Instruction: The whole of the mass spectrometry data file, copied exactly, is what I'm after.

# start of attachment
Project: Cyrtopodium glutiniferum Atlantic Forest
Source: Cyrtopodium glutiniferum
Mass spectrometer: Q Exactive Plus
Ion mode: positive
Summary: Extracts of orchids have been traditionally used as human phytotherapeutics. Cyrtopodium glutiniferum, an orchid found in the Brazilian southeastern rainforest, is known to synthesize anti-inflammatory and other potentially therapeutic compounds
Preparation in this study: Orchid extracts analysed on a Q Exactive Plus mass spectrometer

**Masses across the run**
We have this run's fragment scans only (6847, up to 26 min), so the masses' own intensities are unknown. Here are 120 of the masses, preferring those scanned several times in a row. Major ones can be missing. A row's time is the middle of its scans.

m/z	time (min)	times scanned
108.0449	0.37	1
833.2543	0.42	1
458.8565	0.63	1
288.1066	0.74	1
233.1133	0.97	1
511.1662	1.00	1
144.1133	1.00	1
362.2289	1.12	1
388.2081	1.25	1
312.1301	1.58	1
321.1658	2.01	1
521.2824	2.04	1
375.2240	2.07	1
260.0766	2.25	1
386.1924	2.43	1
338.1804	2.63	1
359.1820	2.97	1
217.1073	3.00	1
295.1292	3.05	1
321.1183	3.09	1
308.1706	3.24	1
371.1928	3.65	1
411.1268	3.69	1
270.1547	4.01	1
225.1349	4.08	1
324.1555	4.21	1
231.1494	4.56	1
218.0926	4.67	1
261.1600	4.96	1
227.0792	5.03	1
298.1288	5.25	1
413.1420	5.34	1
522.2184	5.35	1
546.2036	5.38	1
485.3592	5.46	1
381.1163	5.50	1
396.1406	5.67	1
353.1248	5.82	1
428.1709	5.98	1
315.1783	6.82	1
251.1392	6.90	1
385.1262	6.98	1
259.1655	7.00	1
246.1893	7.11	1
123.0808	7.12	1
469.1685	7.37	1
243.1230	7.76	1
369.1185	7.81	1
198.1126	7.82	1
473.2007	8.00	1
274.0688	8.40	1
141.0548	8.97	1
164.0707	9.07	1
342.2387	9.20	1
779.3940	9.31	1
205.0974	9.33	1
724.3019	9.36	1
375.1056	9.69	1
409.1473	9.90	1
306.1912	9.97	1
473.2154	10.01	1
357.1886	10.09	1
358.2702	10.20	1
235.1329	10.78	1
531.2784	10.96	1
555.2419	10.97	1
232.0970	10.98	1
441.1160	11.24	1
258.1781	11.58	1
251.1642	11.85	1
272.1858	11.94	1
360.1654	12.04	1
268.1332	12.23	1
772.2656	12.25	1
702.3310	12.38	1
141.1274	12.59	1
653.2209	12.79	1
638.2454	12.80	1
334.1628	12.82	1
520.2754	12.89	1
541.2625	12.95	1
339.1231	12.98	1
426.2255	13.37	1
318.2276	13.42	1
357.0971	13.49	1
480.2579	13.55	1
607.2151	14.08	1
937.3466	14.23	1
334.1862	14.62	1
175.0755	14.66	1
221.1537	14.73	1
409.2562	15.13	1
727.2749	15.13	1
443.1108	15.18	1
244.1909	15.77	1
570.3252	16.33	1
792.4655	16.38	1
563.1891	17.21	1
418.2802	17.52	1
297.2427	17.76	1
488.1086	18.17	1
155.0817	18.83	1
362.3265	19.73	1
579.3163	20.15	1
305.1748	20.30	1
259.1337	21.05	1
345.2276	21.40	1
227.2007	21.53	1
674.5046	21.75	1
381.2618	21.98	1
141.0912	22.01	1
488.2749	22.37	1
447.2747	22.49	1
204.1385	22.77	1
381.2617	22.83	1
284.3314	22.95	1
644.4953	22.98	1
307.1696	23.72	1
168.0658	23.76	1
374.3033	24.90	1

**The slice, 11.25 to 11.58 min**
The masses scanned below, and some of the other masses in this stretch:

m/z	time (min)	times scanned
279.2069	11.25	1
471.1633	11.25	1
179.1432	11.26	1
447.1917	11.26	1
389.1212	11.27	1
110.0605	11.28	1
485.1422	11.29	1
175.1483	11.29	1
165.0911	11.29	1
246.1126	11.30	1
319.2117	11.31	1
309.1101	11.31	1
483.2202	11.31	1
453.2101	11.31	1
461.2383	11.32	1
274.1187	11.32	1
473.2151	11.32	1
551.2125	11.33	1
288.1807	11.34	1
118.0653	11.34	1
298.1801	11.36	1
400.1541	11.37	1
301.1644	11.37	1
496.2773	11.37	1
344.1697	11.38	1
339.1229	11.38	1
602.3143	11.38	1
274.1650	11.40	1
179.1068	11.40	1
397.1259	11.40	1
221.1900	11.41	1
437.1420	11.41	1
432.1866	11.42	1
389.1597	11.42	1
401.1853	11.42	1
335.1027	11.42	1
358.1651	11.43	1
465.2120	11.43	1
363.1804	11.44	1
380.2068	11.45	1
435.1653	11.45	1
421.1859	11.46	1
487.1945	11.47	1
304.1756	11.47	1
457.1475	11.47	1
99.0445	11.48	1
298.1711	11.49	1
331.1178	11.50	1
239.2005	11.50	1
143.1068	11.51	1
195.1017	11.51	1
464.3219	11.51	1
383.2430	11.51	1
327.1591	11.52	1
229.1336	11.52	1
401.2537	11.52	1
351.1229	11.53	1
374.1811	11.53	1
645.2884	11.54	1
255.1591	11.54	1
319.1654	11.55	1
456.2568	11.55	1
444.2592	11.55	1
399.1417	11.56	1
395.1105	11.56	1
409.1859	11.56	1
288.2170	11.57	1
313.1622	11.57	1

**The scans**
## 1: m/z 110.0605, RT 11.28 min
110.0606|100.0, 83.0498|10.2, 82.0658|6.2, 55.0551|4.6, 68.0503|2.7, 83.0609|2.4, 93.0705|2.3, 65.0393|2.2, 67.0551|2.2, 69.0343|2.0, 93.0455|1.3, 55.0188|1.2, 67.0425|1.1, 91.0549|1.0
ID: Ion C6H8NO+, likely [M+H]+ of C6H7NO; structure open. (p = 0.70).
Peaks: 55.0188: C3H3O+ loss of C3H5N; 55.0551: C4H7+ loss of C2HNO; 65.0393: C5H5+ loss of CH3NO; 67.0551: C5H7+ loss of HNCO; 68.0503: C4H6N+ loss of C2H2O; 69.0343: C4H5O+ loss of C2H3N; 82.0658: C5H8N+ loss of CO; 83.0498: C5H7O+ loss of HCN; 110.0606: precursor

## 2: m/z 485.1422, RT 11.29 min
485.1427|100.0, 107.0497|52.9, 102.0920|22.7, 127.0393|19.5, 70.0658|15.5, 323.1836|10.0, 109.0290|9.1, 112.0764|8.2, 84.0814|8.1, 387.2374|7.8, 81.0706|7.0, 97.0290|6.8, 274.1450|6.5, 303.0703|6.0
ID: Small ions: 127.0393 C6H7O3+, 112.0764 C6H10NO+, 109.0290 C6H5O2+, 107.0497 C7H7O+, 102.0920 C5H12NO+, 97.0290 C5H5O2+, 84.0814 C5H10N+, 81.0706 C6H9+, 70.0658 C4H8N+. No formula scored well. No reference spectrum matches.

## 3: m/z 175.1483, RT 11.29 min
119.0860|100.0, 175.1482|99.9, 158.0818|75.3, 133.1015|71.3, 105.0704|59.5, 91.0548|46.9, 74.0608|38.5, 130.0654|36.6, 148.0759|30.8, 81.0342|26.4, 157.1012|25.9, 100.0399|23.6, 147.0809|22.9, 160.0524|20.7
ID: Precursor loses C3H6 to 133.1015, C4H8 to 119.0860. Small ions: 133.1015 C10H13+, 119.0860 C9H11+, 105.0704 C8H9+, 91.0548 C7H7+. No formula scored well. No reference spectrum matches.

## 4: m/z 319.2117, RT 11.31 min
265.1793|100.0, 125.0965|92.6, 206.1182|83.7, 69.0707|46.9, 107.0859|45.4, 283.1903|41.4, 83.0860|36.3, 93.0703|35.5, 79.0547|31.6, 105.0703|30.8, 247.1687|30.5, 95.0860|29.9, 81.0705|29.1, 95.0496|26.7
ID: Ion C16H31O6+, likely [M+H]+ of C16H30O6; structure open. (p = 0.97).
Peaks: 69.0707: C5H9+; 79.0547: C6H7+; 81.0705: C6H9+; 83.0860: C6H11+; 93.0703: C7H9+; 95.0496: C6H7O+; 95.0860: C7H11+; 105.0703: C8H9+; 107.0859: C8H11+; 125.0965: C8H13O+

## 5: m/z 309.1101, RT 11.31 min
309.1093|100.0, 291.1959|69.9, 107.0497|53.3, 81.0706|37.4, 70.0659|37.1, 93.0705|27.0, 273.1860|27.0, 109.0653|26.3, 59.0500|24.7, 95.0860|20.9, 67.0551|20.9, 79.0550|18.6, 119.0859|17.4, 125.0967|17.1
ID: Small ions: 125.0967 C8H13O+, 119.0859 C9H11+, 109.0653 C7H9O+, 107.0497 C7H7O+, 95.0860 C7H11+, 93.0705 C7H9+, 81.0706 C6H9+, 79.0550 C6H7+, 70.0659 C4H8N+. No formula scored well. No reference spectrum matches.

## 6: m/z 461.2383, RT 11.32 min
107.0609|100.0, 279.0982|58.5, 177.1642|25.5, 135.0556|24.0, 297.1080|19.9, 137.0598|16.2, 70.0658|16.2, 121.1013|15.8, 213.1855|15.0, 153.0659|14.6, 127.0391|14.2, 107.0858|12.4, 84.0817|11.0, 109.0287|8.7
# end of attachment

Project: Cyrtopodium glutiniferum Atlantic Forest
Source: Cyrtopodium glutiniferum
Mass spectrometer: Q Exactive Plus
Ion mode: positive
Summary: Extracts of orchids have been traditionally used as human phytotherapeutics. Cyrtopodium glutiniferum, an orchid found in the Brazilian southeastern rainforest, is known to synthesize anti-inflammatory and other potentially therapeutic compounds
Preparation in this study: Orchid extracts analysed on a Q Exactive Plus mass spectrometer

**Masses across the run**
We have this run's fragment scans only (6847, up to 26 min), so the masses' own intensities are unknown. Here are 120 of the masses, preferring those scanned several times in a row. Major ones can be missing. A row's time is the middle of its scans.

m/z	time (min)	times scanned
108.0449	0.37	1
833.2543	0.42	1
458.8565	0.63	1
288.1066	0.74	1
233.1133	0.97	1
511.1662	1.00	1
144.1133	1.00	1
362.2289	1.12	1
388.2081	1.25	1
312.1301	1.58	1
321.1658	2.01	1
521.2824	2.04	1
375.2240	2.07	1
260.0766	2.25	1
386.1924	2.43	1
338.1804	2.63	1
359.1820	2.97	1
217.1073	3.00	1
295.1292	3.05	1
321.1183	3.09	1
308.1706	3.24	1
371.1928	3.65	1
411.1268	3.69	1
270.1547	4.01	1
225.1349	4.08	1
324.1555	4.21	1
231.1494	4.56	1
218.0926	4.67	1
261.1600	4.96	1
227.0792	5.03	1
298.1288	5.25	1
413.1420	5.34	1
522.2184	5.35	1
546.2036	5.38	1
485.3592	5.46	1
381.1163	5.50	1
396.1406	5.67	1
353.1248	5.82	1
428.1709	5.98	1
315.1783	6.82	1
251.1392	6.90	1
385.1262	6.98	1
259.1655	7.00	1
246.1893	7.11	1
123.0808	7.12	1
469.1685	7.37	1
243.1230	7.76	1
369.1185	7.81	1
198.1126	7.82	1
473.2007	8.00	1
274.0688	8.40	1
141.0548	8.97	1
164.0707	9.07	1
342.2387	9.20	1
779.3940	9.31	1
205.0974	9.33	1
724.3019	9.36	1
375.1056	9.69	1
409.1473	9.90	1
306.1912	9.97	1
473.2154	10.01	1
357.1886	10.09	1
358.2702	10.20	1
235.1329	10.78	1
531.2784	10.96	1
555.2419	10.97	1
232.0970	10.98	1
441.1160	11.24	1
258.1781	11.58	1
251.1642	11.85	1
272.1858	11.94	1
360.1654	12.04	1
268.1332	12.23	1
772.2656	12.25	1
702.3310	12.38	1
141.1274	12.59	1
653.2209	12.79	1
638.2454	12.80	1
334.1628	12.82	1
520.2754	12.89	1
541.2625	12.95	1
339.1231	12.98	1
426.2255	13.37	1
318.2276	13.42	1
357.0971	13.49	1
480.2579	13.55	1
607.2151	14.08	1
937.3466	14.23	1
334.1862	14.62	1
175.0755	14.66	1
221.1537	14.73	1
409.2562	15.13	1
727.2749	15.13	1
443.1108	15.18	1
244.1909	15.77	1
570.3252	16.33	1
792.4655	16.38	1
563.1891	17.21	1
418.2802	17.52	1
297.2427	17.76	1
488.1086	18.17	1
155.0817	18.83	1
362.3265	19.73	1
579.3163	20.15	1
305.1748	20.30	1
259.1337	21.05	1
345.2276	21.40	1
227.2007	21.53	1
674.5046	21.75	1
381.2618	21.98	1
141.0912	22.01	1
488.2749	22.37	1
447.2747	22.49	1
204.1385	22.77	1
381.2617	22.83	1
284.3314	22.95	1
644.4953	22.98	1
307.1696	23.72	1
168.0658	23.76	1
374.3033	24.90	1

**The slice, 11.25 to 11.58 min**
The masses scanned below, and some of the other masses in this stretch:

m/z	time (min)	times scanned
279.2069	11.25	1
471.1633	11.25	1
179.1432	11.26	1
447.1917	11.26	1
389.1212	11.27	1
110.0605	11.28	1
485.1422	11.29	1
175.1483	11.29	1
165.0911	11.29	1
246.1126	11.30	1
319.2117	11.31	1
309.1101	11.31	1
483.2202	11.31	1
453.2101	11.31	1
461.2383	11.32	1
274.1187	11.32	1
473.2151	11.32	1
551.2125	11.33	1
288.1807	11.34	1
118.0653	11.34	1
298.1801	11.36	1
400.1541	11.37	1
301.1644	11.37	1
496.2773	11.37	1
344.1697	11.38	1
339.1229	11.38	1
602.3143	11.38	1
274.1650	11.40	1
179.1068	11.40	1
397.1259	11.40	1
221.1900	11.41	1
437.1420	11.41	1
432.1866	11.42	1
389.1597	11.42	1
401.1853	11.42	1
335.1027	11.42	1
358.1651	11.43	1
465.2120	11.43	1
363.1804	11.44	1
380.2068	11.45	1
435.1653	11.45	1
421.1859	11.46	1
487.1945	11.47	1
304.1756	11.47	1
457.1475	11.47	1
99.0445	11.48	1
298.1711	11.49	1
331.1178	11.50	1
239.2005	11.50	1
143.1068	11.51	1
195.1017	11.51	1
464.3219	11.51	1
383.2430	11.51	1
327.1591	11.52	1
229.1336	11.52	1
401.2537	11.52	1
351.1229	11.53	1
374.1811	11.53	1
645.2884	11.54	1
255.1591	11.54	1
319.1654	11.55	1
456.2568	11.55	1
444.2592	11.55	1
399.1417	11.56	1
395.1105	11.56	1
409.1859	11.56	1
288.2170	11.57	1
313.1622	11.57	1

**The scans**
## 1: m/z 110.0605, RT 11.28 min
110.0606|100.0, 83.0498|10.2, 82.0658|6.2, 55.0551|4.6, 68.0503|2.7, 83.0609|2.4, 93.0705|2.3, 65.0393|2.2, 67.0551|2.2, 69.0343|2.0, 93.0455|1.3, 55.0188|1.2, 67.0425|1.1, 91.0549|1.0
ID: Ion C6H8NO+, likely [M+H]+ of C6H7NO; structure open. (p = 0.70).
Peaks: 55.0188: C3H3O+ loss of C3H5N; 55.0551: C4H7+ loss of C2HNO; 65.0393: C5H5+ loss of CH3NO; 67.0551: C5H7+ loss of HNCO; 68.0503: C4H6N+ loss of C2H2O; 69.0343: C4H5O+ loss of C2H3N; 82.0658: C5H8N+ loss of CO; 83.0498: C5H7O+ loss of HCN; 110.0606: precursor

## 2: m/z 485.1422, RT 11.29 min
485.1427|100.0, 107.0497|52.9, 102.0920|22.7, 127.0393|19.5, 70.0658|15.5, 323.1836|10.0, 109.0290|9.1, 112.0764|8.2, 84.0814|8.1, 387.2374|7.8, 81.0706|7.0, 97.0290|6.8, 274.1450|6.5, 303.0703|6.0
ID: Small ions: 127.0393 C6H7O3+, 112.0764 C6H10NO+, 109.0290 C6H5O2+, 107.0497 C7H7O+, 102.0920 C5H12NO+, 97.0290 C5H5O2+, 84.0814 C5H10N+, 81.0706 C6H9+, 70.0658 C4H8N+. No formula scored well. No reference spectrum matches.

## 3: m/z 175.1483, RT 11.29 min
119.0860|100.0, 175.1482|99.9, 158.0818|75.3, 133.1015|71.3, 105.0704|59.5, 91.0548|46.9, 74.0608|38.5, 130.0654|36.6, 148.0759|30.8, 81.0342|26.4, 157.1012|25.9, 100.0399|23.6, 147.0809|22.9, 160.0524|20.7
ID: Precursor loses C3H6 to 133.1015, C4H8 to 119.0860. Small ions: 133.1015 C10H13+, 119.0860 C9H11+, 105.0704 C8H9+, 91.0548 C7H7+. No formula scored well. No reference spectrum matches.

## 4: m/z 319.2117, RT 11.31 min
265.1793|100.0, 125.0965|92.6, 206.1182|83.7, 69.0707|46.9, 107.0859|45.4, 283.1903|41.4, 83.0860|36.3, 93.0703|35.5, 79.0547|31.6, 105.0703|30.8, 247.1687|30.5, 95.0860|29.9, 81.0705|29.1, 95.0496|26.7
ID: Ion C16H31O6+, likely [M+H]+ of C16H30O6; structure open. (p = 0.97).
Peaks: 69.0707: C5H9+; 79.0547: C6H7+; 81.0705: C6H9+; 83.0860: C6H11+; 93.0703: C7H9+; 95.0496: C6H7O+; 95.0860: C7H11+; 105.0703: C8H9+; 107.0859: C8H11+; 125.0965: C8H13O+

## 5: m/z 309.1101, RT 11.31 min
309.1093|100.0, 291.1959|69.9, 107.0497|53.3, 81.0706|37.4, 70.0659|37.1, 93.0705|27.0, 273.1860|27.0, 109.0653|26.3, 59.0500|24.7, 95.0860|20.9, 67.0551|20.9, 79.0550|18.6, 119.0859|17.4, 125.0967|17.1
ID: Small ions: 125.0967 C8H13O+, 119.0859 C9H11+, 109.0653 C7H9O+, 107.0497 C7H7O+, 95.0860 C7H11+, 93.0705 C7H9+, 81.0706 C6H9+, 79.0550 C6H7+, 70.0659 C4H8N+. No formula scored well. No reference spectrum matches.

## 6: m/z 461.2383, RT 11.32 min
107.0609|100.0, 279.0982|58.5, 177.1642|25.5, 135.0556|24.0, 297.1080|19.9, 137.0598|16.2, 70.0658|16.2, 121.1013|15.8, 213.1855|15.0, 153.0659|14.6, 127.0391|14.2, 107.0858|12.4, 84.0817|11.0, 109.0287|8.7